[/ QUOTE ]
That seems sorta naive to me. What about professional criminals, with multiple identities? This could be easily manipulated, couldn't it?
 

Derg

New Arizona, Il Duce/Warlord
Staff member
Absolutely.

Considering that al Quada would mask text messages in the binary code of standard pornographical .gif pictures, has millions of dollars at it's disposal, and a growing arsenal of former eastern bloc muslims, one could probably fake the credentials to bypass security in a sunny afternoon.
 

Minuteman

“Dongola”
Access to personal and financial records just to speed through a security checkpoint?

WTF!

I'm gonna start having incoming checks be made out to my best friend ... his name is "Cash."
 

naunga

New Member
In regard to the "nose-dive" in business travel, he's absolutely right, but it really has nothing to do with security hassels.

It has more to do with paying more fare a "business" fare than a normal joe schmo fare.

For example...

I took a trip to Dallas (LUV that place...ha!...actually DFW) a year or two ago. My fare cost around $800 (from CLE) which was arranged by the corporate travel department with a "discount". It was a two week trip and for the weekend I flew my wife down. Her fare was around $300 from CLE. I sat in coach and so did she. To the best of my knowledge the only difference was that I wouldn't have to pay a change fee if I had to change my plans. She would've to the tune of like $150, but even if she did change her plans and pay that fee it still was $350 cheaper. At some point I think companies started to realize that these "agreements" with airlines were only good for the airline. To go off on a tangent for a bit, I don't understand why we have a travel agency when we have 2 corporate jets that sit idle most of the time from what I understand, but I digress.

So that brings me to business or first class. What's the point? You pay an extra couple HUNDRED dollars just to get a big chair, free booze (that's not really free if you think about it), and a real plate when you get a meal...if you get a meal. I've flown first class 3 times. The first time was on my honeymoon and the ticket agent upgraded us for nothing, the second time was from MYR -> ATL because the flight was really late and we were polite to the gate agent (always be polite to the gate agent), and the third time was Tuesday on the way back from ATL. Now, the third time was on AirTran and it only cost me $35 for an upgrade. To me, it was worth $35. I got a nice big chair (which I needed because I was whipped) an entire can of Coke and a cookie, but I would never pay more than that.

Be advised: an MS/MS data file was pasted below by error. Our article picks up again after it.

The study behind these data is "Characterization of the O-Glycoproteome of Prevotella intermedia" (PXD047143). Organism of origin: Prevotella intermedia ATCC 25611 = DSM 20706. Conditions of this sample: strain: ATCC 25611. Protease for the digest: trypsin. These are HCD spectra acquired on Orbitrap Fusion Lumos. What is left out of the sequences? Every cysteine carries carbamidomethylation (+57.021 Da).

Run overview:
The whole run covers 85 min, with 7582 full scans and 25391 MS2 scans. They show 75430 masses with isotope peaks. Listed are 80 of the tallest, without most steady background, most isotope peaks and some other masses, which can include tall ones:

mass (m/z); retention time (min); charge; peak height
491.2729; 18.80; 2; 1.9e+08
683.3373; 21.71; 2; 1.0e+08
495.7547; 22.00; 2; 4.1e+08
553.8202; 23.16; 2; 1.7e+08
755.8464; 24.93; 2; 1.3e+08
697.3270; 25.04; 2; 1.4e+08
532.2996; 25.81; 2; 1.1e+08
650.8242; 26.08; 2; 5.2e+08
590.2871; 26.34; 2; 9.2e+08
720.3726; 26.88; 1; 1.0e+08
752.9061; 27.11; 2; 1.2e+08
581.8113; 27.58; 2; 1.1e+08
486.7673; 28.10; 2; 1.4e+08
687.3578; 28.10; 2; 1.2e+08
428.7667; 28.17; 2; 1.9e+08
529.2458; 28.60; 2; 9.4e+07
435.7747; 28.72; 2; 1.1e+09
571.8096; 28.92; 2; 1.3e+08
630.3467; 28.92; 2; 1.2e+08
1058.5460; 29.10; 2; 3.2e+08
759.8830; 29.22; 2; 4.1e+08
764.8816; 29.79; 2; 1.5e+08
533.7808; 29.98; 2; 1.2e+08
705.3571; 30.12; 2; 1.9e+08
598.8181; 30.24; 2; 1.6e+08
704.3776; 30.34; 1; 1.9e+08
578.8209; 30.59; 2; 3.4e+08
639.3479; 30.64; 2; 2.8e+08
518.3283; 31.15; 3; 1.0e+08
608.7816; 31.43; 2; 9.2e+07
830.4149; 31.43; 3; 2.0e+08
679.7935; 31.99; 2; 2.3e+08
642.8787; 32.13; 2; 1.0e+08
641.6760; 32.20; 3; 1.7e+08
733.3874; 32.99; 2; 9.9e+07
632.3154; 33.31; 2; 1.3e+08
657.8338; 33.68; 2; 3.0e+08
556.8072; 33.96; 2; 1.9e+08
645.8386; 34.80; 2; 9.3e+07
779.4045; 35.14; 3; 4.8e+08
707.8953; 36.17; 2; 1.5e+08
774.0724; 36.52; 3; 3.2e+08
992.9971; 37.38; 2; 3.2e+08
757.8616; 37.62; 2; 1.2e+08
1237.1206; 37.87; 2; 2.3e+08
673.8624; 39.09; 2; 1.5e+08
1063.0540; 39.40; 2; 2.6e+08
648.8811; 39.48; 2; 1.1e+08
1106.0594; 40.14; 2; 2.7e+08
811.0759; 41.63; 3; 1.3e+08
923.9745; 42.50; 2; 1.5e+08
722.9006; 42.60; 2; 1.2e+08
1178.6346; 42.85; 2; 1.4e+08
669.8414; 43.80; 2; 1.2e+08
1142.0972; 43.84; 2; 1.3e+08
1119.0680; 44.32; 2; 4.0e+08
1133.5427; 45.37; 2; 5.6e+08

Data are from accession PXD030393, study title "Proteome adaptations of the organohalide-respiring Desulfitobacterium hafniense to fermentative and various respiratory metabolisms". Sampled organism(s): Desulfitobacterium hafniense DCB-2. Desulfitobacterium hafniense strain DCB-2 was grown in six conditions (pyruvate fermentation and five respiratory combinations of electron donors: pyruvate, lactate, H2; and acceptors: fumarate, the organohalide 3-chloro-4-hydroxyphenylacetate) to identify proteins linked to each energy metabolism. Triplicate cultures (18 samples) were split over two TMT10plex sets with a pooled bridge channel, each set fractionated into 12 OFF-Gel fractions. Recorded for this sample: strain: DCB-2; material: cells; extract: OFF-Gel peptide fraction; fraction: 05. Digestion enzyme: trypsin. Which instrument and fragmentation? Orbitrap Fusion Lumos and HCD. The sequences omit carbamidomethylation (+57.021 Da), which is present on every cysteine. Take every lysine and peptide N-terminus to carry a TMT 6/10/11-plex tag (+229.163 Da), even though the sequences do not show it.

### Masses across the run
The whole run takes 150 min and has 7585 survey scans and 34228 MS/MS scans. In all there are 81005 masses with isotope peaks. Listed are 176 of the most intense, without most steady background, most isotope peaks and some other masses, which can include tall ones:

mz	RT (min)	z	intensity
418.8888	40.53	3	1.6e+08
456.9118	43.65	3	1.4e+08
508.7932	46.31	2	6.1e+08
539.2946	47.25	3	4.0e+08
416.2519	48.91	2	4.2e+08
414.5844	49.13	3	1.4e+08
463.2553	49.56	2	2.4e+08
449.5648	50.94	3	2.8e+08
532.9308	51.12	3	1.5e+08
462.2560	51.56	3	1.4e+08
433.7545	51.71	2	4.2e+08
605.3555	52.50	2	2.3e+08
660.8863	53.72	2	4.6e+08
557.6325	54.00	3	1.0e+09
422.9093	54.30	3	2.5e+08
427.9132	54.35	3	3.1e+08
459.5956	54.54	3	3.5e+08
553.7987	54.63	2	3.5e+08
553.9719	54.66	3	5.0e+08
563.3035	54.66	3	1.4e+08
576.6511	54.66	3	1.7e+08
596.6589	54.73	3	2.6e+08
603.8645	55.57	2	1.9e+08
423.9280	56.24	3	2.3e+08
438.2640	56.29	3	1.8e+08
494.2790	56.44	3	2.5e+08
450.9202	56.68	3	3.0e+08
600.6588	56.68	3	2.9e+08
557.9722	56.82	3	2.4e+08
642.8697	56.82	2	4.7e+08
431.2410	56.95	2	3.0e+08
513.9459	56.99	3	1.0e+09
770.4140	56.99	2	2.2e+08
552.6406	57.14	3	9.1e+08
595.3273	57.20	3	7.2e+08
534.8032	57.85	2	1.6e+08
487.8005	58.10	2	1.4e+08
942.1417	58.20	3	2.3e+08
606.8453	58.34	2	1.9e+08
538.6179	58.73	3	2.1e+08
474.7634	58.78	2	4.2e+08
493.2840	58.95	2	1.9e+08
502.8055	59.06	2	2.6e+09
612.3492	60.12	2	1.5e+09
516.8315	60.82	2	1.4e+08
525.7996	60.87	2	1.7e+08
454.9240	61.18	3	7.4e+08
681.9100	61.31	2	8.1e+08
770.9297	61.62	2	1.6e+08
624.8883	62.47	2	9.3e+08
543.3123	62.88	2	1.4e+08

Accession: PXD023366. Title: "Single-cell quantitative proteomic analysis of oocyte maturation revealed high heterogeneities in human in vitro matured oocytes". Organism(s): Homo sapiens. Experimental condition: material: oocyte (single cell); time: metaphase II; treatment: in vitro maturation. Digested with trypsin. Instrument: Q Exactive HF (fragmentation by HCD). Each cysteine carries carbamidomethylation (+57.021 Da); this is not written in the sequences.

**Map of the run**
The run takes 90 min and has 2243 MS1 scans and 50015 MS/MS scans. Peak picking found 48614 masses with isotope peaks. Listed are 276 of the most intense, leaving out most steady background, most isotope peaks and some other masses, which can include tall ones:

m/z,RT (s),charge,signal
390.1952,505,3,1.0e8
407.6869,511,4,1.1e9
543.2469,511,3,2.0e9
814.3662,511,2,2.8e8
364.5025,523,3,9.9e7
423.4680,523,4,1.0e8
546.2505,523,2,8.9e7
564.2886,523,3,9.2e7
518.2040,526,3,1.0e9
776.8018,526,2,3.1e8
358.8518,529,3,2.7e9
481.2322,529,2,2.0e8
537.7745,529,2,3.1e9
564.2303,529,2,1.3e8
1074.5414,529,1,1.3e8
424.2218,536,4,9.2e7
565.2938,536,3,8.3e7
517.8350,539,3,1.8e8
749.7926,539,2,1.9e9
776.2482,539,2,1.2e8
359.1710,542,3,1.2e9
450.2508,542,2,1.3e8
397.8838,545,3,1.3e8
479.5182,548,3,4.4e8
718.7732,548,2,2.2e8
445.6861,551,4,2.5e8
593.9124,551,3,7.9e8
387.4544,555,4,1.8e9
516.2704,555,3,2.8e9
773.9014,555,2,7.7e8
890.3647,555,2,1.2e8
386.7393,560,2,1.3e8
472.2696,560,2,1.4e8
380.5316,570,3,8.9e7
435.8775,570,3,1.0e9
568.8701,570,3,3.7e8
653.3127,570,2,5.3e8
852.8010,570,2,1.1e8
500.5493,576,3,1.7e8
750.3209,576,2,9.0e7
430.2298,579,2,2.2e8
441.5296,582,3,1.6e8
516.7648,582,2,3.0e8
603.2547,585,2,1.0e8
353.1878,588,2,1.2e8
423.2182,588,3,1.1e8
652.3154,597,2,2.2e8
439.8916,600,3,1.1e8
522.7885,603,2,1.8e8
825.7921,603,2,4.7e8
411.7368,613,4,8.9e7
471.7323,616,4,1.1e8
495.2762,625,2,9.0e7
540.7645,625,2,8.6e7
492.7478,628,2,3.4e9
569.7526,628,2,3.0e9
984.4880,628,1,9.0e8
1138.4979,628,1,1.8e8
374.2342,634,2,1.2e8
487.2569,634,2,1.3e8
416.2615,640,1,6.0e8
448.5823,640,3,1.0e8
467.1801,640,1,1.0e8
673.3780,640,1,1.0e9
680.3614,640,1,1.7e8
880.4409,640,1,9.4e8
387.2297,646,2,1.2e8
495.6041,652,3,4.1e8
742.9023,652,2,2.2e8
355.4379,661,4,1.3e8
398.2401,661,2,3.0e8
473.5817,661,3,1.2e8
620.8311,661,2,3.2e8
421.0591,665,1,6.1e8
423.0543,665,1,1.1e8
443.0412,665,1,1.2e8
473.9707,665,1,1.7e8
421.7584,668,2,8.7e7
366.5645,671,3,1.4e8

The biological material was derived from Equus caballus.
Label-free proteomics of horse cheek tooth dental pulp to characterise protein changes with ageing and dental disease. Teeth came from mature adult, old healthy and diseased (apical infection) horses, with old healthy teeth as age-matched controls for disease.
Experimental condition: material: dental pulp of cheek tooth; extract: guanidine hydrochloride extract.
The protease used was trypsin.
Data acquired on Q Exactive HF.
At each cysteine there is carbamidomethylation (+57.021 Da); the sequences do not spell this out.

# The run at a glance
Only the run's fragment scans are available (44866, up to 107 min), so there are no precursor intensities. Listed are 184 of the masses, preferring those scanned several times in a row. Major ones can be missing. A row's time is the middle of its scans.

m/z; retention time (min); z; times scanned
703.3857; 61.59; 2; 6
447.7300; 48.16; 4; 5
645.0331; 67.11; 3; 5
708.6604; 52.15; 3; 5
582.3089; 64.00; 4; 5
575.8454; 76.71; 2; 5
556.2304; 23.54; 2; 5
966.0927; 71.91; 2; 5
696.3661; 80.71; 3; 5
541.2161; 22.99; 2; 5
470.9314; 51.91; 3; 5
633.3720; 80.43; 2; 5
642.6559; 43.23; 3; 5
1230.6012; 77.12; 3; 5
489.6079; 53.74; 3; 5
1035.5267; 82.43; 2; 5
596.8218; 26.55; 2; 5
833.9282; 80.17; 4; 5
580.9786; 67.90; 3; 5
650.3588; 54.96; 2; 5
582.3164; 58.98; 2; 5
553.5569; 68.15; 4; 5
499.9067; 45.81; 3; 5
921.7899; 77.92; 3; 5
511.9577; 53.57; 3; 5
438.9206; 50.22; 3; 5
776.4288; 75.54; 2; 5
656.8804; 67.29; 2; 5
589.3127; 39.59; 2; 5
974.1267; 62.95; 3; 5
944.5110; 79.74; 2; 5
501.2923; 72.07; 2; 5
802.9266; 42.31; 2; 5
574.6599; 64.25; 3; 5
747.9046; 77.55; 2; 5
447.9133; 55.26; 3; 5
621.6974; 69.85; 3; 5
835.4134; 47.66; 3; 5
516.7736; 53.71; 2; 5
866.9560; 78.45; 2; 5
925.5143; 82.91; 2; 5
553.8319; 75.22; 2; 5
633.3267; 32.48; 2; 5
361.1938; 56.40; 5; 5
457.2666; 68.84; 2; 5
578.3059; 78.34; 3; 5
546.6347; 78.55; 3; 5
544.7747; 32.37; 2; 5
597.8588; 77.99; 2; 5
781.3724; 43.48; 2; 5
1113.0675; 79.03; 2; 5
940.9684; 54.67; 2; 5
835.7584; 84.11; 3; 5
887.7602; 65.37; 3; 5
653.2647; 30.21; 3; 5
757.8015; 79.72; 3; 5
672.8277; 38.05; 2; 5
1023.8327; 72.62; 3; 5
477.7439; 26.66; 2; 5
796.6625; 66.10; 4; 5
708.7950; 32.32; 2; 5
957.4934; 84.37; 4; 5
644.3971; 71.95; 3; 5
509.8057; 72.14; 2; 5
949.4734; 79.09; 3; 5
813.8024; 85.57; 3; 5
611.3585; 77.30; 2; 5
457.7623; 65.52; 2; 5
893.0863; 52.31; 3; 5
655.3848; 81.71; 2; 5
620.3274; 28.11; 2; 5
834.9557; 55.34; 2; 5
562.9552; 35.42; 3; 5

I will say that AirTran has the most affordable business class out there. They only charge about 20% more over coach. That's reasonable, esspecially when you consider how cheap their fares are to begin with.

So you add all that with new technologies like voice over IP, internet video conferencing, and online colaboration and it just doesn't make sense to pay to go see someone face to face.

As far as the security stuff goes, no corporate big wig is going to just let the government riffle through his financial records. The conspircy theorist in me says Ashcroft has found a pretty slick way to find corporate corruption. Besides what does your financial situation have to do with flying on a plane? And what terrorist in their right mind would agree to use the system (as it sounds optional right now)?

There are too many ways that this could be circumvented if you ask me.

Anyhow, my two cents.

Naunga
 

tonyw

Well-Known Member
Yeah, let's have sleepy flight crews working. We just saw what kind of problems fatigue can create with the Staten Island Ferry. So now Crandall wants that kind of thing to happen with airplanes? What a smart guy.

The thing is, these guys do have a brain. I want to know what makes them forget how to use it when they reach the corner office.

As for the business travel versus leisure, there are times where you need that flexibility. When I go out for a trade show, for example, I know that I need to be in city x for y days and I can just plan around that.